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Brain lymphoma; Cerebral lymphoma; Primary lymphoma of the central nervous system; Lymphoma - brain
Primary lymphoma of the brain is cancer of the lymph cells that starts in the brain.
The cause of primary brain lymphoma is not known. It is more common in people ages 45 - 70.
Patients who have a weakened immune system are at greater risk for primary lymphoma of the brain. Common causes of a weakened immune system include:
Primary lymphoma of the brain is also linked to Epstein-Barr Virus (EBV), the virus that causes mononucleosis, especially in people with HIV infection.
The rate of primary brain lymphoma is rising. However, this cancer is still rare.
The condition is usually first treated with corticosteroids to control swelling and improve symptoms. However, chemotherapy may increase survival by 3 - 4 years, or longer. The chemotherapy is usually high doses of methotrexate given through a vein (intravenously) or a spinal tap (intrathecally).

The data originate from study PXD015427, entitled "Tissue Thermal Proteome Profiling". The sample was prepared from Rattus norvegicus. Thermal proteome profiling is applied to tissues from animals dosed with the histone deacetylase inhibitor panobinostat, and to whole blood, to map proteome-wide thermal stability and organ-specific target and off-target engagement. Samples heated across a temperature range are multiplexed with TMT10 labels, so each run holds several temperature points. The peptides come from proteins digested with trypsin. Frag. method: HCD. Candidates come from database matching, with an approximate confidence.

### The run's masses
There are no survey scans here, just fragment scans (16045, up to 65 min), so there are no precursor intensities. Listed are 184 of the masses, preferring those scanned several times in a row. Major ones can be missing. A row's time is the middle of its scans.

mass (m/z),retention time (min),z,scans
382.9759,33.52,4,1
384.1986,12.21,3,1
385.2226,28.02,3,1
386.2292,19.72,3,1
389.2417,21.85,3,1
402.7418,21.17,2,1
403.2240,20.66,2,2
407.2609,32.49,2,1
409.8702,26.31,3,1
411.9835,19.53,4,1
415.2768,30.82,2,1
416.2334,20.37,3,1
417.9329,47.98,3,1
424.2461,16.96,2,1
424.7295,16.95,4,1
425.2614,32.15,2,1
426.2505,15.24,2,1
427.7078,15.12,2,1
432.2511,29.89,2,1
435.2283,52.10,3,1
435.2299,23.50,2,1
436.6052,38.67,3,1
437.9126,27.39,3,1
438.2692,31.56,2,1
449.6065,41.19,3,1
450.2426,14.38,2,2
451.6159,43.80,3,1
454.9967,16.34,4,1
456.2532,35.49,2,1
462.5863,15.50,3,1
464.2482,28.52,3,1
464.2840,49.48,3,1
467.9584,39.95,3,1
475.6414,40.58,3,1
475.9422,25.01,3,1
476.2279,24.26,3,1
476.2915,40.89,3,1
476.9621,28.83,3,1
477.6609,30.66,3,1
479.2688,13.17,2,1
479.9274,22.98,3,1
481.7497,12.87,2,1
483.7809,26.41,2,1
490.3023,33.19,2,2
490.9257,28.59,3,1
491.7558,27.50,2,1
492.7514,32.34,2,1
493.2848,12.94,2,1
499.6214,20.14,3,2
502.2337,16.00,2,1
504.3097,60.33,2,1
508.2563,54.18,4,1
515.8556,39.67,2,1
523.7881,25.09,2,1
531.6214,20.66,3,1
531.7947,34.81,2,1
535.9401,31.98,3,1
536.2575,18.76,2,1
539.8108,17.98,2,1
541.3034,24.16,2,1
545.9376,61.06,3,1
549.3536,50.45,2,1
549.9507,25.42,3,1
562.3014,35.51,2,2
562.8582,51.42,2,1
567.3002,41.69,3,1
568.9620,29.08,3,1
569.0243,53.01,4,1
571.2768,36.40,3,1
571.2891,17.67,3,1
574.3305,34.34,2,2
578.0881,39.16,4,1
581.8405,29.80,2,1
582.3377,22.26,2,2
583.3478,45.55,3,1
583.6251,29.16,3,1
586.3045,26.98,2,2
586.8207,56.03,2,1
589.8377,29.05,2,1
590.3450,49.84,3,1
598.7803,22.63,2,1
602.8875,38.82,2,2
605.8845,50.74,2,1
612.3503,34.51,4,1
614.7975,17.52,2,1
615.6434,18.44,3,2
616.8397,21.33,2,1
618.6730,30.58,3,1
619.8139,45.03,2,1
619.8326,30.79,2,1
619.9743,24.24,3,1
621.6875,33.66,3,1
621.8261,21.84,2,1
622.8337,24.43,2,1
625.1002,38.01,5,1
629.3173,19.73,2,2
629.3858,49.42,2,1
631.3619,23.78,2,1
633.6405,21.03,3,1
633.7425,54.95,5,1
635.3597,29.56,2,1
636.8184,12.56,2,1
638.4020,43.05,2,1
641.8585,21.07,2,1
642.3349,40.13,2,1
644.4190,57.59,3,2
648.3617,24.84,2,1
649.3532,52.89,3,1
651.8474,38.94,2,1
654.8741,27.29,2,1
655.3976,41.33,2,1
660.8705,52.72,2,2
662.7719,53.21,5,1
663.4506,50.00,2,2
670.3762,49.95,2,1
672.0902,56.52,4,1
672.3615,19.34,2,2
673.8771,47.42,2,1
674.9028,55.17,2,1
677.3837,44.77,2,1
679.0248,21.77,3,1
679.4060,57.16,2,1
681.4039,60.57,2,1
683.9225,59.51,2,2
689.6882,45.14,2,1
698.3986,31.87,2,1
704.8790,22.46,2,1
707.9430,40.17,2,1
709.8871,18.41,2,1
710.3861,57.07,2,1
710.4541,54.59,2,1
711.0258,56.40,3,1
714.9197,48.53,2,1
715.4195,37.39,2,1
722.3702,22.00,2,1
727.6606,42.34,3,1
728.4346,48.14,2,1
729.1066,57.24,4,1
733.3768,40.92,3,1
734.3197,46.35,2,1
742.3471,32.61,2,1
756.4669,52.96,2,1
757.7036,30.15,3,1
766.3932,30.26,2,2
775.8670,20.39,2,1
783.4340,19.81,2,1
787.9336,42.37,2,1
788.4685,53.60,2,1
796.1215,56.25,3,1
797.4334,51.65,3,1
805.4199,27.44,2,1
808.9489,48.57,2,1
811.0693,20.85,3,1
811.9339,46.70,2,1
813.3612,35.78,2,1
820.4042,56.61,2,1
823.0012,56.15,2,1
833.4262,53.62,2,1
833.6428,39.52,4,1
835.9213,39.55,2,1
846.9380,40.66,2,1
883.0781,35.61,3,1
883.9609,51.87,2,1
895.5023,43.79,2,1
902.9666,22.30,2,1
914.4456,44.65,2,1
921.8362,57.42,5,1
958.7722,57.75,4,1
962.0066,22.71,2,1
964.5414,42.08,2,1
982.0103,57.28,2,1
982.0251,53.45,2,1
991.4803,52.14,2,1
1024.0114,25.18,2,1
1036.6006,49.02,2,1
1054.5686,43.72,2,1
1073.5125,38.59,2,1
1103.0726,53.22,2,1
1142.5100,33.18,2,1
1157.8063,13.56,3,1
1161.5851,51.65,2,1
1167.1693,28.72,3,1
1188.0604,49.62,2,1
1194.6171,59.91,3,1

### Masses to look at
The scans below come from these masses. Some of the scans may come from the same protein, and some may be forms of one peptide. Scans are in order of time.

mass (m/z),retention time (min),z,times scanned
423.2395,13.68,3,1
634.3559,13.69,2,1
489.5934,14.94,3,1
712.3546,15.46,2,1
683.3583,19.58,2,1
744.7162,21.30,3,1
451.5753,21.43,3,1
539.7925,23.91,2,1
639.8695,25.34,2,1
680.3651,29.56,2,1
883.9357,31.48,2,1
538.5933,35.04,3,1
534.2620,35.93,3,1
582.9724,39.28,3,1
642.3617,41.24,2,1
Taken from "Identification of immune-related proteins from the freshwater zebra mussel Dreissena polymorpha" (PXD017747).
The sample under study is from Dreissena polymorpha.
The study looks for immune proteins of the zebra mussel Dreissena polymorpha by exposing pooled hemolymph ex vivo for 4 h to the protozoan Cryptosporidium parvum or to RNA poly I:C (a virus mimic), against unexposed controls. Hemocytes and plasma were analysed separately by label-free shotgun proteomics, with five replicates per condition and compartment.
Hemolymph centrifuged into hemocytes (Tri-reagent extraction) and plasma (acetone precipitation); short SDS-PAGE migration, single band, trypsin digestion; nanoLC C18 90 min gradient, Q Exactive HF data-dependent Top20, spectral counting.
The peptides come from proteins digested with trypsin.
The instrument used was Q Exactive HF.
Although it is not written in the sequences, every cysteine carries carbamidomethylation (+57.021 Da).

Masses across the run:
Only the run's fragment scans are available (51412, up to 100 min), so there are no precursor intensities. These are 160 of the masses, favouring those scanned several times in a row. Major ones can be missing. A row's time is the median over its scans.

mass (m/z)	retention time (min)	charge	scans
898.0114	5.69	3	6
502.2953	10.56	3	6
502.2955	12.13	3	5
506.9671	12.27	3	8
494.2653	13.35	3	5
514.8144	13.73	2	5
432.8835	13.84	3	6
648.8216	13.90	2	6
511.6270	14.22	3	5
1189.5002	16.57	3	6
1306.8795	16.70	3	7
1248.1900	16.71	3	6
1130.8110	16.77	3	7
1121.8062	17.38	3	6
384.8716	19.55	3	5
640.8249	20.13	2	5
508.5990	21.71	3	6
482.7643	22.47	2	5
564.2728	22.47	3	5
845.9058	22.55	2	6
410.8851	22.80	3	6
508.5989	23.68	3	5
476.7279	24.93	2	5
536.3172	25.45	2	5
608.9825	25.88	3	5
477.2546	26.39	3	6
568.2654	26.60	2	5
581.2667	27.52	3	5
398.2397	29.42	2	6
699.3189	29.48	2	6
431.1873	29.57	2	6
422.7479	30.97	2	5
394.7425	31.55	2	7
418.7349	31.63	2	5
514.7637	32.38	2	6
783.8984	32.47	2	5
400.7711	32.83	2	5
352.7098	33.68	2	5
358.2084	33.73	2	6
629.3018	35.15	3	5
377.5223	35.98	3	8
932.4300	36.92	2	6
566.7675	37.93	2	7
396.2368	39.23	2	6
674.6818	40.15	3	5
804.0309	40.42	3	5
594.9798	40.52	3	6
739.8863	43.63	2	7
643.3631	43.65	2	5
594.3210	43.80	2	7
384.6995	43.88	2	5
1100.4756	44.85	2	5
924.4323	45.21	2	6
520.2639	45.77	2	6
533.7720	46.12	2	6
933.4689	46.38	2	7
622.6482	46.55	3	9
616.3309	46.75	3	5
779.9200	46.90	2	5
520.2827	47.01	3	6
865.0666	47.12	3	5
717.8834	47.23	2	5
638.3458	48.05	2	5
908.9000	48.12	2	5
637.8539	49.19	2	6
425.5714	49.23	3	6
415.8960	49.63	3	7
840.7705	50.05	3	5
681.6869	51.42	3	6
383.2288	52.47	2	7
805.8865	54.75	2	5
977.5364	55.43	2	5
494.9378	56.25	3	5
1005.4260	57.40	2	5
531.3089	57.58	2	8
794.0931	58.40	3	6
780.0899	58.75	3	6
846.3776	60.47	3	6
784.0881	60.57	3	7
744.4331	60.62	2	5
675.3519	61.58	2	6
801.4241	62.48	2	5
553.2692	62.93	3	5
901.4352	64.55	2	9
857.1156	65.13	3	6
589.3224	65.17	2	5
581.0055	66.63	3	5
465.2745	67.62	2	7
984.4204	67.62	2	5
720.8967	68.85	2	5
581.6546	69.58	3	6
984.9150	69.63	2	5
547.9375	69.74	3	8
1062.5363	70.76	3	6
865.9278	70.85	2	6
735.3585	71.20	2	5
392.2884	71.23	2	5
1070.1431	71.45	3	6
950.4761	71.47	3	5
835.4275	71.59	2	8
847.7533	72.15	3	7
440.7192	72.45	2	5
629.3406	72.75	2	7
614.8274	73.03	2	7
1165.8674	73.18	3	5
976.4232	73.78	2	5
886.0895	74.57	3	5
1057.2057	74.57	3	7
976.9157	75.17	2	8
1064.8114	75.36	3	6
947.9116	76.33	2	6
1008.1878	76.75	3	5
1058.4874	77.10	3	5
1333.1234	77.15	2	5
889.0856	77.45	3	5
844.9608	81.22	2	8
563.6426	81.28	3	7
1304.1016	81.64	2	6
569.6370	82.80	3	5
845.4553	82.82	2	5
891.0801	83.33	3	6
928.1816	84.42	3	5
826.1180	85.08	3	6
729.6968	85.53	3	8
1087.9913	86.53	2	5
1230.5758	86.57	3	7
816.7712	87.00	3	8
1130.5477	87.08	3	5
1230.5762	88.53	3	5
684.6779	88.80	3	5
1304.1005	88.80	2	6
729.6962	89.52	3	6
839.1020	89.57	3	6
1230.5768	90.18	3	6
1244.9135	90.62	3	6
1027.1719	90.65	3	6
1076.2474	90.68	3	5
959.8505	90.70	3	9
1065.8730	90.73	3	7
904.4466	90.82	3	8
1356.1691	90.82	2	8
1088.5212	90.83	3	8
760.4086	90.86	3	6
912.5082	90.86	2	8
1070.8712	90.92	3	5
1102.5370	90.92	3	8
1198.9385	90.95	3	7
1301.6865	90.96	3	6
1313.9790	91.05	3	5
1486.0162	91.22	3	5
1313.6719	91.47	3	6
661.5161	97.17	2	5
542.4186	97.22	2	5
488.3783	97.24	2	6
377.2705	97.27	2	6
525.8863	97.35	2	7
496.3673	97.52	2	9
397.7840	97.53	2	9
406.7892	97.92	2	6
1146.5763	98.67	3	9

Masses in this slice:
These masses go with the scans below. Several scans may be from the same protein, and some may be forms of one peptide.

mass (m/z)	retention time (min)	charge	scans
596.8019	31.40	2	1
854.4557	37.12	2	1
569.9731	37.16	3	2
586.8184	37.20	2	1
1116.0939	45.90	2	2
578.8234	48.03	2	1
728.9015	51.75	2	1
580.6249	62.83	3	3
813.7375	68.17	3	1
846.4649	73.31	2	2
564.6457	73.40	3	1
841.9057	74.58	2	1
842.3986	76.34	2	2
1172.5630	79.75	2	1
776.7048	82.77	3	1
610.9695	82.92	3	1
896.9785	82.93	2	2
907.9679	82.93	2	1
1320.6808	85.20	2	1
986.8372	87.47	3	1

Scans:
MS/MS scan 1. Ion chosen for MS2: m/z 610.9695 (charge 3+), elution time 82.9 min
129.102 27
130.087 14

Treating patients with weakened immune systems is not as successful, but it is improving.
Radiation therapy was once the main treatment for primary lymphoma of the brain. Now it is usually only given to patients who do not respond to chemotherapy.
Many patients receive more than one treatment. This combination therapy includes drugs such as temozolomide, rituximab, cytarabine, and etoposide.
Recently, younger patients have been treated with high doses of chemotherapy. After the chemotherapy, they have an autologous stem cell transplant.
Without treatment, patients with primary brain lymphoma survive for less than 2 months. Patients who are treated with chemotherapy often survive 3 - 4 years or more.
About 40% of patients are alive at 5 years. In general, older patients have a worse outlook than younger patients.
Possible complications include:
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National Cancer Institute.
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